“The Alchemist” of the Sterling & Stone trio, Sean Platt is also the founder of Guy Incognito, co-founder of Collective Inkwell and Realm & Sands and a co-host on the Self-Publishing Podcast. From designing story worlds to Sterling &Stone’s website, he does a bit of everything. Sean loves it all, but telling stories is his favorite, and he considers himself lucky that he gets to do it with his best friends Johnny and Dave. Sean lives in Austin, Texas, with (best friend) wife, Cindy, and two amazing children, Ethan and Haley. He’s trying to get the guys there as fast as he can.
Introduction: Tell us who you are, how and why you decided to be an author and where you’re at right now in your career.
I’m Sean Platt. I decided to be an author about fifteen minutes after I read an email that told me my “vocabulary was too rich for children.” I’d written some stories for the students at a preschool I ran with my wife and submitted them to an agency. Hearing that, I figured I would go online, build my own audience, and do things my own way. That was six years ago. Now I’m a full-time author with over five-million words published across six imprints and multiple genres. I love what I do and am lucky to do it.
What was/is the hardest thing about balancing writing with everyday life and/or a day job?
Prioritizing on which projects I want to work on. I have over a hundred ideas in an idea file, each which could be fleshed out into anything from a short story to a full book to a sprawling series. Figuring out what I want to do next when I want to do it all is a constant struggle. That’s the difficult balance for me. The home life stuff isn’t that big of a deal because I work from home and set my own schedule. Yes, I have shit tons to do always, but I love what I do so it’s also my hobby.
Tell us about your schedule and habits from this time (or what you’re doing now if it hasn’t changed).
I’m not sure which time you’re referring to, but my schedule and habits basically build off of each other. Right now I’m waking up at 5:30, getting my writing done, then getting my beats done, then moving into editing and polishing, before tidying up lose ends through the rest of the day (usually that starts around noon). Every day at two o’clock I have either podcasts, story meetings, or interviews like this one. On the rare day when I don’t, I record videos that answer reader questions.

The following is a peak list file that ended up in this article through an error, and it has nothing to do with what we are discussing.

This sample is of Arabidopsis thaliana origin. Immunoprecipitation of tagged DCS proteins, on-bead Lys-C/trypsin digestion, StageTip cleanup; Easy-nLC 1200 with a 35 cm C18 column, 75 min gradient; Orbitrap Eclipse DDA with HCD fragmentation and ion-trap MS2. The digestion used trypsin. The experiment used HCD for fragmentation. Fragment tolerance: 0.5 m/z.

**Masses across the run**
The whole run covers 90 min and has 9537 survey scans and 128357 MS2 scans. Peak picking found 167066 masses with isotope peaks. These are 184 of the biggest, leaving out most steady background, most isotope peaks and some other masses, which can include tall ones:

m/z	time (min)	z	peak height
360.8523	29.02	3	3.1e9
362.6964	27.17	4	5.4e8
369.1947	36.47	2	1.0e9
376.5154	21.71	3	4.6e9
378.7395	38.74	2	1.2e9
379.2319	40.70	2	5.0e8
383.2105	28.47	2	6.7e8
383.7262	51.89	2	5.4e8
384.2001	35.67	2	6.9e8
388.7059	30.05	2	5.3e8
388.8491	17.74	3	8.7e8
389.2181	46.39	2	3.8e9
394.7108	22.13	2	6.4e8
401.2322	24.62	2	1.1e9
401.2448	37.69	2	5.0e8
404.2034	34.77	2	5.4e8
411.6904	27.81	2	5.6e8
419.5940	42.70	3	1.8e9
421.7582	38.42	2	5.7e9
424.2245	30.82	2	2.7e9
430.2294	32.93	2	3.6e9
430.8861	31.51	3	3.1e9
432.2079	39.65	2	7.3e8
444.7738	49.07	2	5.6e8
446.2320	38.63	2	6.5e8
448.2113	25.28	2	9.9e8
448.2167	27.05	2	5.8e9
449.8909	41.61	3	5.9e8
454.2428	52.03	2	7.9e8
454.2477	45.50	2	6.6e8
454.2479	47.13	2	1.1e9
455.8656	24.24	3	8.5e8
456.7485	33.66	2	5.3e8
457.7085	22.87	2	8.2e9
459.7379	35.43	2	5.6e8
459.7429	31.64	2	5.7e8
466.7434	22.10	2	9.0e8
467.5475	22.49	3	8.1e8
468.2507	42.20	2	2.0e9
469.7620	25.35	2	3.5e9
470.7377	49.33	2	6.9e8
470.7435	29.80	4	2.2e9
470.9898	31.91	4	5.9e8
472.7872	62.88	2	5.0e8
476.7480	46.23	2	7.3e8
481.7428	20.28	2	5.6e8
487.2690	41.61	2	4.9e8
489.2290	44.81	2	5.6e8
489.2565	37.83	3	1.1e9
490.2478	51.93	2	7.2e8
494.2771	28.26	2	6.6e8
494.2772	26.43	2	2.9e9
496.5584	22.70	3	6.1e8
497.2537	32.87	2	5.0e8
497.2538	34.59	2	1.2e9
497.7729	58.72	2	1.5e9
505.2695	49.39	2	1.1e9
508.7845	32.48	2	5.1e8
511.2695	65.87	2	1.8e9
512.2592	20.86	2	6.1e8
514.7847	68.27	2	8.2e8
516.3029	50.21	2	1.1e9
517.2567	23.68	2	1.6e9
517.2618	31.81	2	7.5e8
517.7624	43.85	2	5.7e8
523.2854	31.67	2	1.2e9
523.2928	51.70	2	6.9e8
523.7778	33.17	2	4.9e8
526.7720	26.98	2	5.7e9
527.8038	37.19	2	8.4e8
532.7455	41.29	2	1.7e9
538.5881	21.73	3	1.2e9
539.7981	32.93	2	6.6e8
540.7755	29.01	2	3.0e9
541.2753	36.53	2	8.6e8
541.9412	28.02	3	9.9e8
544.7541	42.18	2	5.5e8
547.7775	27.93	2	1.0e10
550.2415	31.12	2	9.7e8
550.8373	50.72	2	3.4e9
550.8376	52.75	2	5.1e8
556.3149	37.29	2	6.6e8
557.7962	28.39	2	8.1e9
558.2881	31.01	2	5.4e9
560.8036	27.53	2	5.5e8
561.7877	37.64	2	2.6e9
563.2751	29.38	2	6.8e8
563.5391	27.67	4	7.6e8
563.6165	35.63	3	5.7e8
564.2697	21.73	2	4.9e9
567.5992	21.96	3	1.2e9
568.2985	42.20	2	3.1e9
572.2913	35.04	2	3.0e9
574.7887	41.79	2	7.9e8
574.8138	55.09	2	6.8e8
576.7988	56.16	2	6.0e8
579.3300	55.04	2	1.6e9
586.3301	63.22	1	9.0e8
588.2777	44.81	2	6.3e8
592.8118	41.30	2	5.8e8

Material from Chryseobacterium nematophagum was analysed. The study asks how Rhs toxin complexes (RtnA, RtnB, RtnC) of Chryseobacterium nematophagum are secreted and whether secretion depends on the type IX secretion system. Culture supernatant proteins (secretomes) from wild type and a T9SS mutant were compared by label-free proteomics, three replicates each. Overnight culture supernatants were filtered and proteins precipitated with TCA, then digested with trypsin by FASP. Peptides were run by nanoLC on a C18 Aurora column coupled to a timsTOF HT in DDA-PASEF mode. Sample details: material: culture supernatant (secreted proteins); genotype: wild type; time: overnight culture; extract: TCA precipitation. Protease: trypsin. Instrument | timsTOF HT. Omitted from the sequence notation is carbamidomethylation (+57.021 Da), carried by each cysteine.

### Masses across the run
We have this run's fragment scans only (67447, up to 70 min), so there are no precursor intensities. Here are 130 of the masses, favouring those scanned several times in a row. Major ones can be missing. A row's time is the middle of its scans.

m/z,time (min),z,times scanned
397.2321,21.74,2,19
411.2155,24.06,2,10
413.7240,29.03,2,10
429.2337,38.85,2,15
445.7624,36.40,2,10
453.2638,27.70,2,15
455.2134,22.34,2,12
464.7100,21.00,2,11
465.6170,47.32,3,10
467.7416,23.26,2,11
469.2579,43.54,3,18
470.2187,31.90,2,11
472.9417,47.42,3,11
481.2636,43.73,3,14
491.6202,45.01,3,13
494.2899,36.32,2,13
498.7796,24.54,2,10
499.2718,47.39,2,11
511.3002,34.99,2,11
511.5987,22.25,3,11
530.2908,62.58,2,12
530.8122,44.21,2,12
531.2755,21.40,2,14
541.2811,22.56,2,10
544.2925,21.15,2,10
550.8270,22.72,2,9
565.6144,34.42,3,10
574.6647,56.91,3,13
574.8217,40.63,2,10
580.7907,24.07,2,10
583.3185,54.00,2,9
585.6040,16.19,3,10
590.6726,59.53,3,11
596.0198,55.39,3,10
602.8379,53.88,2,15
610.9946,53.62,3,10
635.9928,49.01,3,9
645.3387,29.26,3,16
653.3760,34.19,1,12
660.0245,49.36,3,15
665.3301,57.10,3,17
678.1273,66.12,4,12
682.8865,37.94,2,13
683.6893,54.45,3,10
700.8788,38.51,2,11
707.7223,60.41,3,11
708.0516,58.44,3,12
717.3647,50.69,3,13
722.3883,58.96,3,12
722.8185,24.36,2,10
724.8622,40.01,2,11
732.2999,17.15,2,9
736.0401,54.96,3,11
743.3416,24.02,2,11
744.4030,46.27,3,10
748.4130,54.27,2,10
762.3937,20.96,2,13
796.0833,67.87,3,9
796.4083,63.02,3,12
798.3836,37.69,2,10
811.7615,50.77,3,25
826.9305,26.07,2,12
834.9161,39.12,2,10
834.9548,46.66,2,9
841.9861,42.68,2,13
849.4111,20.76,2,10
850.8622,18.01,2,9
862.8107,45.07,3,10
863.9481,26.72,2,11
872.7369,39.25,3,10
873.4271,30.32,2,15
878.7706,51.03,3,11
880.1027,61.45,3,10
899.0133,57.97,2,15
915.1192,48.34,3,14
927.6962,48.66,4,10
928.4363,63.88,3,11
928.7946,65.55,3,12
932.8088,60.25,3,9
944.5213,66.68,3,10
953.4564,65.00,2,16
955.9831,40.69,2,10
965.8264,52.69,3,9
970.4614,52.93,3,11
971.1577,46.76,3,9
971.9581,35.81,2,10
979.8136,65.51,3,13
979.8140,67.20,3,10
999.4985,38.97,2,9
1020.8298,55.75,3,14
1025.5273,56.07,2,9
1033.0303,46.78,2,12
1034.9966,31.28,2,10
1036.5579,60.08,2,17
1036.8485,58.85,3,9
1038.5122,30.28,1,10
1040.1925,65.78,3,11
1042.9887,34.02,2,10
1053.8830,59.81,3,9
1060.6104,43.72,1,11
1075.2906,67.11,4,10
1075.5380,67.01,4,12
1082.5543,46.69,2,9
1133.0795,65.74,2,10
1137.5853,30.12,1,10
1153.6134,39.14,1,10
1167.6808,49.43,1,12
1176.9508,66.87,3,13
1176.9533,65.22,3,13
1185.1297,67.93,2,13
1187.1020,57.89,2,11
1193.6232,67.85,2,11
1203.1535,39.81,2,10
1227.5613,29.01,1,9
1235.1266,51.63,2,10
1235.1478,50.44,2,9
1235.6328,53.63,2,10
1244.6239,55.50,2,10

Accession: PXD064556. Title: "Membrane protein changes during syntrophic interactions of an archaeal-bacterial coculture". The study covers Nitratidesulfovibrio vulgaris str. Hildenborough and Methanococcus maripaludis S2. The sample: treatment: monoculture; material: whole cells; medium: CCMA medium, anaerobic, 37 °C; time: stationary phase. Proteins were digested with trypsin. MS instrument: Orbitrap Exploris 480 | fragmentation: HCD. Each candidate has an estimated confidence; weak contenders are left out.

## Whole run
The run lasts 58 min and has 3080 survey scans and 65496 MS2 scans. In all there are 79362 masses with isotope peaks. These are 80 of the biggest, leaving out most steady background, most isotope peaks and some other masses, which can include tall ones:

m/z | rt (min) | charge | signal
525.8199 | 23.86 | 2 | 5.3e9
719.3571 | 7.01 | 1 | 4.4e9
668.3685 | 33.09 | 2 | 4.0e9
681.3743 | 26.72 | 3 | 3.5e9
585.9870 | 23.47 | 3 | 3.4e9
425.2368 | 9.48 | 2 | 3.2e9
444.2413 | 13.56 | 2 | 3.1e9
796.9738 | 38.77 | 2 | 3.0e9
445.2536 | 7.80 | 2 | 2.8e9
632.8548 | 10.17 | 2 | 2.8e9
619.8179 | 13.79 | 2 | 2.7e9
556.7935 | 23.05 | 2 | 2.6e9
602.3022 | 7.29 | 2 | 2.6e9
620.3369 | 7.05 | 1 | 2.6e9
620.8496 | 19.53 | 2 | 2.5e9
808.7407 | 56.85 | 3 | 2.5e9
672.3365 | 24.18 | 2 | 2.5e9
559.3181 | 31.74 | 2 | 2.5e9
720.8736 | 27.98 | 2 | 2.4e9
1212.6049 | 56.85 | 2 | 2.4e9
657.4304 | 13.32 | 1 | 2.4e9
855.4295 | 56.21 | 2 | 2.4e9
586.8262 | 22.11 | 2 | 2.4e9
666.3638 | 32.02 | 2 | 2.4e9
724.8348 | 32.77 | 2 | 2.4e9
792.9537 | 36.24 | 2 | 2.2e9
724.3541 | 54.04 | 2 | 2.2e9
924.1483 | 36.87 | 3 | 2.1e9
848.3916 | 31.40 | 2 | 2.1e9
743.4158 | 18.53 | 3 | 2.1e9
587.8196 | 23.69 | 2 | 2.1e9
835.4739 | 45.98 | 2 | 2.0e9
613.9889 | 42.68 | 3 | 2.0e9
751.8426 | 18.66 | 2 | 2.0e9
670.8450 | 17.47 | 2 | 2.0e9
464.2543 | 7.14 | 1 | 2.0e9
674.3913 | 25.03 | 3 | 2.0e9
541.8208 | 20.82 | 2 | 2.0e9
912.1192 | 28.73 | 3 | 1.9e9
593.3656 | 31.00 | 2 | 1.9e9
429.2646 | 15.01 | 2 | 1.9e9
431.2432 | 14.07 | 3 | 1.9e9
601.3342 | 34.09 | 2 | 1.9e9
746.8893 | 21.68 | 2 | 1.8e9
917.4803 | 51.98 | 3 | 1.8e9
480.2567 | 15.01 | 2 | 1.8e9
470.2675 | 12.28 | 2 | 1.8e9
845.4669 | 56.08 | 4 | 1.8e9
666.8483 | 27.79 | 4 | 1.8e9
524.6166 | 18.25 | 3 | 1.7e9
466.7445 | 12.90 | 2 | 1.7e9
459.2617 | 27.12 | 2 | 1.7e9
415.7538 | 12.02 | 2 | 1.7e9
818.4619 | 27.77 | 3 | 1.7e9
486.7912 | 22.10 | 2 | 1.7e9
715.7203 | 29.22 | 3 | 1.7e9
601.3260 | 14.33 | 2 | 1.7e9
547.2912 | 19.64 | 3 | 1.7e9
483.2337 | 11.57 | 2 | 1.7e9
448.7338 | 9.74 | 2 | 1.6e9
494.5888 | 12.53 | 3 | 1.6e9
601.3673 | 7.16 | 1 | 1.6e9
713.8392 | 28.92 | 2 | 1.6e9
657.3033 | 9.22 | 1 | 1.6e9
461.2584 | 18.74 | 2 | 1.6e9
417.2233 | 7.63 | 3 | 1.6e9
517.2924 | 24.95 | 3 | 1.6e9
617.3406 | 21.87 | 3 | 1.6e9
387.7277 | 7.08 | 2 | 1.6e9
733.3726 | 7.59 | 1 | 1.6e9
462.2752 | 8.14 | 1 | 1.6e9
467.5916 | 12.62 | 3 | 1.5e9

If you don’t mind, would you tell us how your sales first started out? How many books did you have out before you started seeing traction?
Dave and I had written Available Darkness and needed to develop a marketing plan for it. We ignored that instead, and wrote the first season of Yesterday’s Gone. We started getting traction on that title around two months after its release. So, two books, but seven titles because we put the episodes out individually back then.
At one point in time did you make the decision to support yourself/your family as an author? What was that decision like and how did you feel afterward?
About three years before I could afford to. It was dreadfully difficult. We lost our house, took a lot of crap jobs, and did whatever we needed to do to keep our heads above water. But I felt great doing it. Despite the difficulty, I always believed I could do it (and so did my ever loving wife), and being my own boss and telling stories for a living was a big enough reward to justify the risk. For me. That’s not advice I would ever give anyone.
What is one thing about your author career that not many people know of? Alternatively, what are some of your other hobbies/interests outside of writing?
I don’t know. I talk about everything, so at this point I’m not sure there’s really anything that not many people know of. With a couple hundred hours of podcasts there aren’t many unexplored corners. As far as hobbies, I love spending time with my family but most of my hobbies are directly related to my work, which is why it doesn’t feel like work at all. Writing is less than 10% of my job. Telling stories is a huge part of it. Watching TV and movies, talking to my friends, really just about anything I love to do feeds into that.
What’s the single best piece of advice you have for authors who can’t support themselves with their writing yet? What should they be focusing on?
Building a catalogue. Use every single molecule of available time to write, write, write. You cannot do this enough.